Image courtesy of Neoscape.

Neoscape Keeps the Creative Wheels Turning

Last modification: 12 Aug, 2020

A creative studio translating vision into reality

Neoscape has perfected the art of envisioning worlds that don’t yet exist, from futuristic skyscrapers to picturesque landscapes. Spread across the globe, its team thrives on problem-solving and taking chances on cool ideas – a strategy that has paid off in spades, with its work capturing the attention of prominent architects, real estate firms and brands. Though Neoscape’s roots lie in architectural visualization, the creative studio has evolved into a full-service marketing agency over the last 25 years, fusing arch viz and design-savvy with modern visual effects (VFX) techniques to create compelling brand campaigns, public installations, and other media. With a steady project flow, Neoscape’s team depends on a robust technology infrastructure built on Autodesk 3ds Max and Shotgun Software to manage and deliver a range of client projects.


Neoscape 88W88W exterior | Image courtesy of Neoscape.


Neoscape 88W interior88W interior | Image courtesy of Neoscape.


Adapting to a new way of working

In recent months, as the company has temporarily closed down its offices throughout the U.S. in light of the COVID-19 pandemic, its entire team has pivoted to remote working largely uninterrupted. Neoscape’s 3D artists and film team are set up for remote access to their on-premises workstations and the company server is accessible via a web-based app. The transition has proven unexpectedly simpler than the team imagined. Carlos Cristerna, Neoscape principal and director of the company’s R&D arm, RadLab, shared, “Working remotely introduces new complexities, mostly in terms of connectivity, but with collaboration tools like Shotgun and remote workstation access to content creation apps like 3ds Max, we’re able to operate at full capacity with slight adjustments like video conferences versus in-person meetings.”


About a week into lockdown, the team was tasked with delivering a one-minute animated short film for a client, which it managed wholly in Shotgun. Cristerna noted, “It was absolutely crazy how quickly we were able to turn around the project and eye-opening in terms of what Shotgun is capable of. We had team members working from San Francisco and Boston, as well as three people from the client side in Tampa, Florida who interacted remotely with our lead artist on the digital set dressing, sculpting, camera angles, and editing, and collaboration was seamless.”


Shotgun Design Viz

Design visualization shotgun


Charging ahead

While the cadence of project work remains largely unaffected as clients move forward to the best extent possible, Neoscape has seen delivery method preferences shift, while new business inquiries tied to virtualizing events have increased. “We’ve seen more clients inquire about new approaches and deliverables, but at Neoscape, we’ve always used a breadth of techniques to match each client’s specific needs, whether a 360-degree experience, a responsive smartphone application or cinematic film, so we’re equipped to handle it all. If they can dream it, we can create it,” shared Cristerna. “We’ve also noticed an uptick in new clients coming to us with questions as to how they can use 3D imagery to enhance now-virtual events.”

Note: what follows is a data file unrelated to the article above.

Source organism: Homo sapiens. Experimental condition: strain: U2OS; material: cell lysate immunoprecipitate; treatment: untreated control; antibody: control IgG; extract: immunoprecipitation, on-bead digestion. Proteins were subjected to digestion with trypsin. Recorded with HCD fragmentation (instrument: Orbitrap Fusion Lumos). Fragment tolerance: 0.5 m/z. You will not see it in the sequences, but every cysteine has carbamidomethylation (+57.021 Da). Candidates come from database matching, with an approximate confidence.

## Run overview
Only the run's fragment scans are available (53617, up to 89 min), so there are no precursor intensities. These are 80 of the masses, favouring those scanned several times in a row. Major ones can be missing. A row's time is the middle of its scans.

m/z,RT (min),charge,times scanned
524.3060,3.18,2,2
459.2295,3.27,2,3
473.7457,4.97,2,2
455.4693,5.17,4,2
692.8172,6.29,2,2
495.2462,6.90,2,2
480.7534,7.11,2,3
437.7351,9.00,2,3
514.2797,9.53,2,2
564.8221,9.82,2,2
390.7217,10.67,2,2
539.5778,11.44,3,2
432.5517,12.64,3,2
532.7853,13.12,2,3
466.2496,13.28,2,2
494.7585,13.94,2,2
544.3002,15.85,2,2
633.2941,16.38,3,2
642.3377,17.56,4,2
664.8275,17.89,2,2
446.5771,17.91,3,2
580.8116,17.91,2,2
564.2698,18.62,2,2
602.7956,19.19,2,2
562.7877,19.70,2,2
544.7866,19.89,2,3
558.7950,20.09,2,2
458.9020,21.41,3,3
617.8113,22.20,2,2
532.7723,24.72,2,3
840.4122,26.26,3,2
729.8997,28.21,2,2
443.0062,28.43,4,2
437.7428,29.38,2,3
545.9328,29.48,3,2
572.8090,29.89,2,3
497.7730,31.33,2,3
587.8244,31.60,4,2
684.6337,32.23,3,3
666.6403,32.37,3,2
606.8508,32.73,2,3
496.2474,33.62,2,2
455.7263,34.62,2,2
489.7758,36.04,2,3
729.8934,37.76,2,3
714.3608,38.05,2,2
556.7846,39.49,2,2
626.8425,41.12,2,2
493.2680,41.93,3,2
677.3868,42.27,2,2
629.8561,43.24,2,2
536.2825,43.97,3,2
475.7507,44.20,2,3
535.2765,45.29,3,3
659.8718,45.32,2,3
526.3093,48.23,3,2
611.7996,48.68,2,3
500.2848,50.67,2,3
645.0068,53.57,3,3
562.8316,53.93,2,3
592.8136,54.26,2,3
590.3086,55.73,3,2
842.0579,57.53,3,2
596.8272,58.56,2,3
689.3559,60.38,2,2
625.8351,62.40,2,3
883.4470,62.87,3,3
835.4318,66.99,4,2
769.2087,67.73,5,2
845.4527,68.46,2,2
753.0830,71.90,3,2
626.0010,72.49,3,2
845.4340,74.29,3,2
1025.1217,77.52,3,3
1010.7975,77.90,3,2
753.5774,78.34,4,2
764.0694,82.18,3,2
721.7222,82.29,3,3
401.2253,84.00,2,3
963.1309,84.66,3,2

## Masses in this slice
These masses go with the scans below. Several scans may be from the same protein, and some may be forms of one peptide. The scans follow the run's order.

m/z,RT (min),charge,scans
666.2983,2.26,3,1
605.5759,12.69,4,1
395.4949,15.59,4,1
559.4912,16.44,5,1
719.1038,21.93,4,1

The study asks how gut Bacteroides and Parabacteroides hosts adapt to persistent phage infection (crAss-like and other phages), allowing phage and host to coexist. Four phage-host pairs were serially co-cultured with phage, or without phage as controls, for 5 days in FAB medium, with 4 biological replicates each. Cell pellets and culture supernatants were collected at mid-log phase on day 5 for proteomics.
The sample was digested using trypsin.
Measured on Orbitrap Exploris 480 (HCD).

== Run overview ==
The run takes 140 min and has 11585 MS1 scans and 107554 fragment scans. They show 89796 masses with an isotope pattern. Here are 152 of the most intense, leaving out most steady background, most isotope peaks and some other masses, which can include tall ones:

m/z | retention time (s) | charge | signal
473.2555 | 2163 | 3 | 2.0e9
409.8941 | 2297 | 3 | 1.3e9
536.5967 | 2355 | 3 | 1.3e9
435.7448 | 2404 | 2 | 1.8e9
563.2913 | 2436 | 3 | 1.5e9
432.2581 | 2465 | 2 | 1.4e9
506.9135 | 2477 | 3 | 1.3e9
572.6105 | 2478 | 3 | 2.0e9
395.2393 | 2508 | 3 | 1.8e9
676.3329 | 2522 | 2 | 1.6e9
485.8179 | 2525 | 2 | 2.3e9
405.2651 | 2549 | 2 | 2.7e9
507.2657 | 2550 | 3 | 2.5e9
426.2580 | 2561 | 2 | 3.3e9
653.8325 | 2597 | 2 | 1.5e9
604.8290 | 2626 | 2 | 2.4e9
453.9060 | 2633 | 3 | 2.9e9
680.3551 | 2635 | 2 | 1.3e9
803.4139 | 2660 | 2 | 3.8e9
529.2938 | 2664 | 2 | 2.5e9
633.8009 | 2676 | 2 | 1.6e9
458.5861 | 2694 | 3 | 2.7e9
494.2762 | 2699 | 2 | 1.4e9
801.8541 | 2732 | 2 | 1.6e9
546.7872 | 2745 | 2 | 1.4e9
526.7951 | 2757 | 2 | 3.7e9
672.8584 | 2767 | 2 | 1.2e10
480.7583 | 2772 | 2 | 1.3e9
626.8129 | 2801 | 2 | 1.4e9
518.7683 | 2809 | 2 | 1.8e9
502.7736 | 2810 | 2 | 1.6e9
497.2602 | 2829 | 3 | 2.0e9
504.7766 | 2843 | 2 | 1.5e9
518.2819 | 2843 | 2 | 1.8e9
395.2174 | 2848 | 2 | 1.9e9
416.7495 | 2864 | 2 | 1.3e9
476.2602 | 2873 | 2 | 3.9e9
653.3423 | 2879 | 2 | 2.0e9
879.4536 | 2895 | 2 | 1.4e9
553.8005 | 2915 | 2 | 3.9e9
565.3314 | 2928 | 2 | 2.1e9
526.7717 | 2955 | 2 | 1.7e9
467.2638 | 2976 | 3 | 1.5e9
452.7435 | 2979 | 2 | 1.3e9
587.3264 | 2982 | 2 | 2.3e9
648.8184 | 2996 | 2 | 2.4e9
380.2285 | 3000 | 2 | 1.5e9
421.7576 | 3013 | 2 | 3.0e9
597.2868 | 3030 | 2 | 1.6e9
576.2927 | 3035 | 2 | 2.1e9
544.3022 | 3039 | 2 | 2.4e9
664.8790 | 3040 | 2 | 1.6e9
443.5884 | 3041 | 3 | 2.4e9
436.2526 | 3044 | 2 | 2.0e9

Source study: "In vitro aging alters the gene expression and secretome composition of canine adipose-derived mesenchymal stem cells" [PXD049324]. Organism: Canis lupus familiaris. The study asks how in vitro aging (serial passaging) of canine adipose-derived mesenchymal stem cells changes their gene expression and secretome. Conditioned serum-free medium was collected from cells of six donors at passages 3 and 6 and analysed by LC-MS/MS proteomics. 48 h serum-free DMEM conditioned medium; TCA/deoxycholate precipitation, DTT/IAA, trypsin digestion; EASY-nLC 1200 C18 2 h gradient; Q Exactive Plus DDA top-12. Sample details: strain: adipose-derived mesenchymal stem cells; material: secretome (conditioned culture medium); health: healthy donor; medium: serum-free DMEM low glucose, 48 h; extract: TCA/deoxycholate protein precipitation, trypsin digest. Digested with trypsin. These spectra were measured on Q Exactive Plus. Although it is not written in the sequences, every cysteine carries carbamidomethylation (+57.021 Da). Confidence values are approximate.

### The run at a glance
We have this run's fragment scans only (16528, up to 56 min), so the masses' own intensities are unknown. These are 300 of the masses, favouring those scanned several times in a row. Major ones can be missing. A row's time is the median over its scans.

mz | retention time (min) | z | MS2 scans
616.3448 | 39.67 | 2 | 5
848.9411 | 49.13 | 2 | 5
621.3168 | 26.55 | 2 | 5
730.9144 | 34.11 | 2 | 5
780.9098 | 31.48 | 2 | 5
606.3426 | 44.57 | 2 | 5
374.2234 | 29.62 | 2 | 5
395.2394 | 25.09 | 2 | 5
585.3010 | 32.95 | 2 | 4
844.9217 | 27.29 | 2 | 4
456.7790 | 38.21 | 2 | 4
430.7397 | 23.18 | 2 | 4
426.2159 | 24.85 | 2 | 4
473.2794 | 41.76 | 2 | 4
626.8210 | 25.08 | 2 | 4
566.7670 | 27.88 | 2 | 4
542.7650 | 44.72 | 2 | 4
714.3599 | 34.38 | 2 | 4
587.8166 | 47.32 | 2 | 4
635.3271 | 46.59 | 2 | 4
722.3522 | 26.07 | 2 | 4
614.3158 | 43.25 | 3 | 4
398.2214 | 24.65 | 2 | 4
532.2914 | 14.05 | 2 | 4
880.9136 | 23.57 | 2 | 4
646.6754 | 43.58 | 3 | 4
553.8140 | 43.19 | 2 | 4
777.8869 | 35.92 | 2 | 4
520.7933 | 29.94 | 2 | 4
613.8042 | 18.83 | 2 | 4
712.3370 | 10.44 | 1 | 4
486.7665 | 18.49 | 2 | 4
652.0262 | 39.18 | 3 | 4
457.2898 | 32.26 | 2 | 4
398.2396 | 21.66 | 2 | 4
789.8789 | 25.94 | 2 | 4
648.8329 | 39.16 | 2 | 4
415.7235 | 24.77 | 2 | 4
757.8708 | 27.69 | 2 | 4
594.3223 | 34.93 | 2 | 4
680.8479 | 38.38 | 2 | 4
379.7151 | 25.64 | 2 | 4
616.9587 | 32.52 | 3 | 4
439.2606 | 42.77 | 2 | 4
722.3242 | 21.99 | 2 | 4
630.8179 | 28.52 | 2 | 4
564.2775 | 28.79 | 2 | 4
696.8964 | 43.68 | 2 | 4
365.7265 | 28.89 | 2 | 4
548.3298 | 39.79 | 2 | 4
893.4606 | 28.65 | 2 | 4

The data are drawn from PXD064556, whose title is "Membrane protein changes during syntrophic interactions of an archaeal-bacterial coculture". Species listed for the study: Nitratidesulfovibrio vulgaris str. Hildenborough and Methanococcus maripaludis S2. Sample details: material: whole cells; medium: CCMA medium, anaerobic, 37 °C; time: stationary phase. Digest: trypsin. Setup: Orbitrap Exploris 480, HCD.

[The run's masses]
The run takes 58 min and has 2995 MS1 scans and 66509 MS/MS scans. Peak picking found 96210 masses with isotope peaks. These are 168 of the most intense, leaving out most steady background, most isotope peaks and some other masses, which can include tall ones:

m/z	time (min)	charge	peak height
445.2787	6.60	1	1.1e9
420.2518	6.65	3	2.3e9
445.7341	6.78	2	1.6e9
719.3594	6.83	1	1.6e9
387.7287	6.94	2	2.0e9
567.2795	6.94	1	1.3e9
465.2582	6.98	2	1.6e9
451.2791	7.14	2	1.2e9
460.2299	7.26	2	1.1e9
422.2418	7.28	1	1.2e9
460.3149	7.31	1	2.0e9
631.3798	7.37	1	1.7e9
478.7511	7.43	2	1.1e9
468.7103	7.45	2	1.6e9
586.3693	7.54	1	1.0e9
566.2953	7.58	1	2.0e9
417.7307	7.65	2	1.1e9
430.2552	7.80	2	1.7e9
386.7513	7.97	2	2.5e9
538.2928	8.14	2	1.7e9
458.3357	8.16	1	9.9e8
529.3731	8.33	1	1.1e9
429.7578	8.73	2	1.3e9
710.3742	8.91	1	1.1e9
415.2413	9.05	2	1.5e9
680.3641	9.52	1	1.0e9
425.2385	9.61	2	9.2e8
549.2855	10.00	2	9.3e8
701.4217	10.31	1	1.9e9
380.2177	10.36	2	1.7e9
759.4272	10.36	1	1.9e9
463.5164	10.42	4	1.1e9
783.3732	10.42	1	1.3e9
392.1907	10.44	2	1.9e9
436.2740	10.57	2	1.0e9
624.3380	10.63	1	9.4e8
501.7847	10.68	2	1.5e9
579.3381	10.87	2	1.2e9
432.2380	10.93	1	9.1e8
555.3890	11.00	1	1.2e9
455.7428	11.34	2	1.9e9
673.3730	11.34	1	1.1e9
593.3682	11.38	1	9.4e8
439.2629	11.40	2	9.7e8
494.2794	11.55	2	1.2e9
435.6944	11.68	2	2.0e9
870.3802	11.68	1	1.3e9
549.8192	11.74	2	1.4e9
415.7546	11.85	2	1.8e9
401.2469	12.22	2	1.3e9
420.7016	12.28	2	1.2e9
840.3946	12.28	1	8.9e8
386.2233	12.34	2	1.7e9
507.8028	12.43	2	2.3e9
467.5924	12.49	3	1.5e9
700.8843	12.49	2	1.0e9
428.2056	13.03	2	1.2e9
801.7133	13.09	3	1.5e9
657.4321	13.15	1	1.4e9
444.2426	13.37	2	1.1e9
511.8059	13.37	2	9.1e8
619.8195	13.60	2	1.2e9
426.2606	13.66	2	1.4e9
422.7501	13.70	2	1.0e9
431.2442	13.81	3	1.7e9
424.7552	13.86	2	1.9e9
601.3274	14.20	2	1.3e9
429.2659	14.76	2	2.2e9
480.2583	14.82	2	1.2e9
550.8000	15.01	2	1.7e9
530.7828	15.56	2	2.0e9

Augmenting creativity with technology

Whether creating a space film for research and development non-profit Draper, a sleek marketing campaign promoting the 88 Wareham urban development in Boston, or an installation for an NYC attraction, there is no project that Neoscape’s team is afraid to tackle. To troubleshoot and keep the creative wheels turning, Neoscape leverages AEC and VFX technology solutions like Autodesk 3ds Max, Shotgun Software, and Maya, as well as Epic Games’ Unreal Engine for virtual reality projects along with a motion capture system. Although the team tailors each workflow to the project, a Revit or Rhino file is typically first imported into 3ds Max where the artists bring their designs to life.


Draper NeoscapeDraper | Image courtesy of Neoscape.


Draper NeoscapeDraper | Image courtesy of Neoscape.


“I can’t think of a content creation project that 3ds Max has not touched since Neoscape opened up shop,” said Cristerna. “It is our 3D workhorse, and we love the file format flexibility it provides; nearly every format we need is supported. It’s also incredibly easy for our 3D artists to use, and the built-in MAXScript scripting language gives us the flexibility to create custom tools that help us work the way we want to.”


Keeping connected today and into the future

In the last two years, Neoscape has invested in building out its Shotgun production management pipeline to manage its project flow and help team members collaborate more seamlessly across projects. “Even though we’ve had Shotgun for two years, we’re using it now more than ever, given its remote collaboration capabilities. It’s been instrumental in keeping the team connected across projects and giving us the ability to handle complex projects requiring multiple deliverables at the same time,” Cristerna explained. “It’s also streamlined our internal and client review processes. We can easily keep track of all our assets from 3d models to Photoshop files. File upload and download are more straightforward internally as well as for client review.”


For more details about Neoscape and its latest project work, visit:


  • 3ds Max
  • ShotGrid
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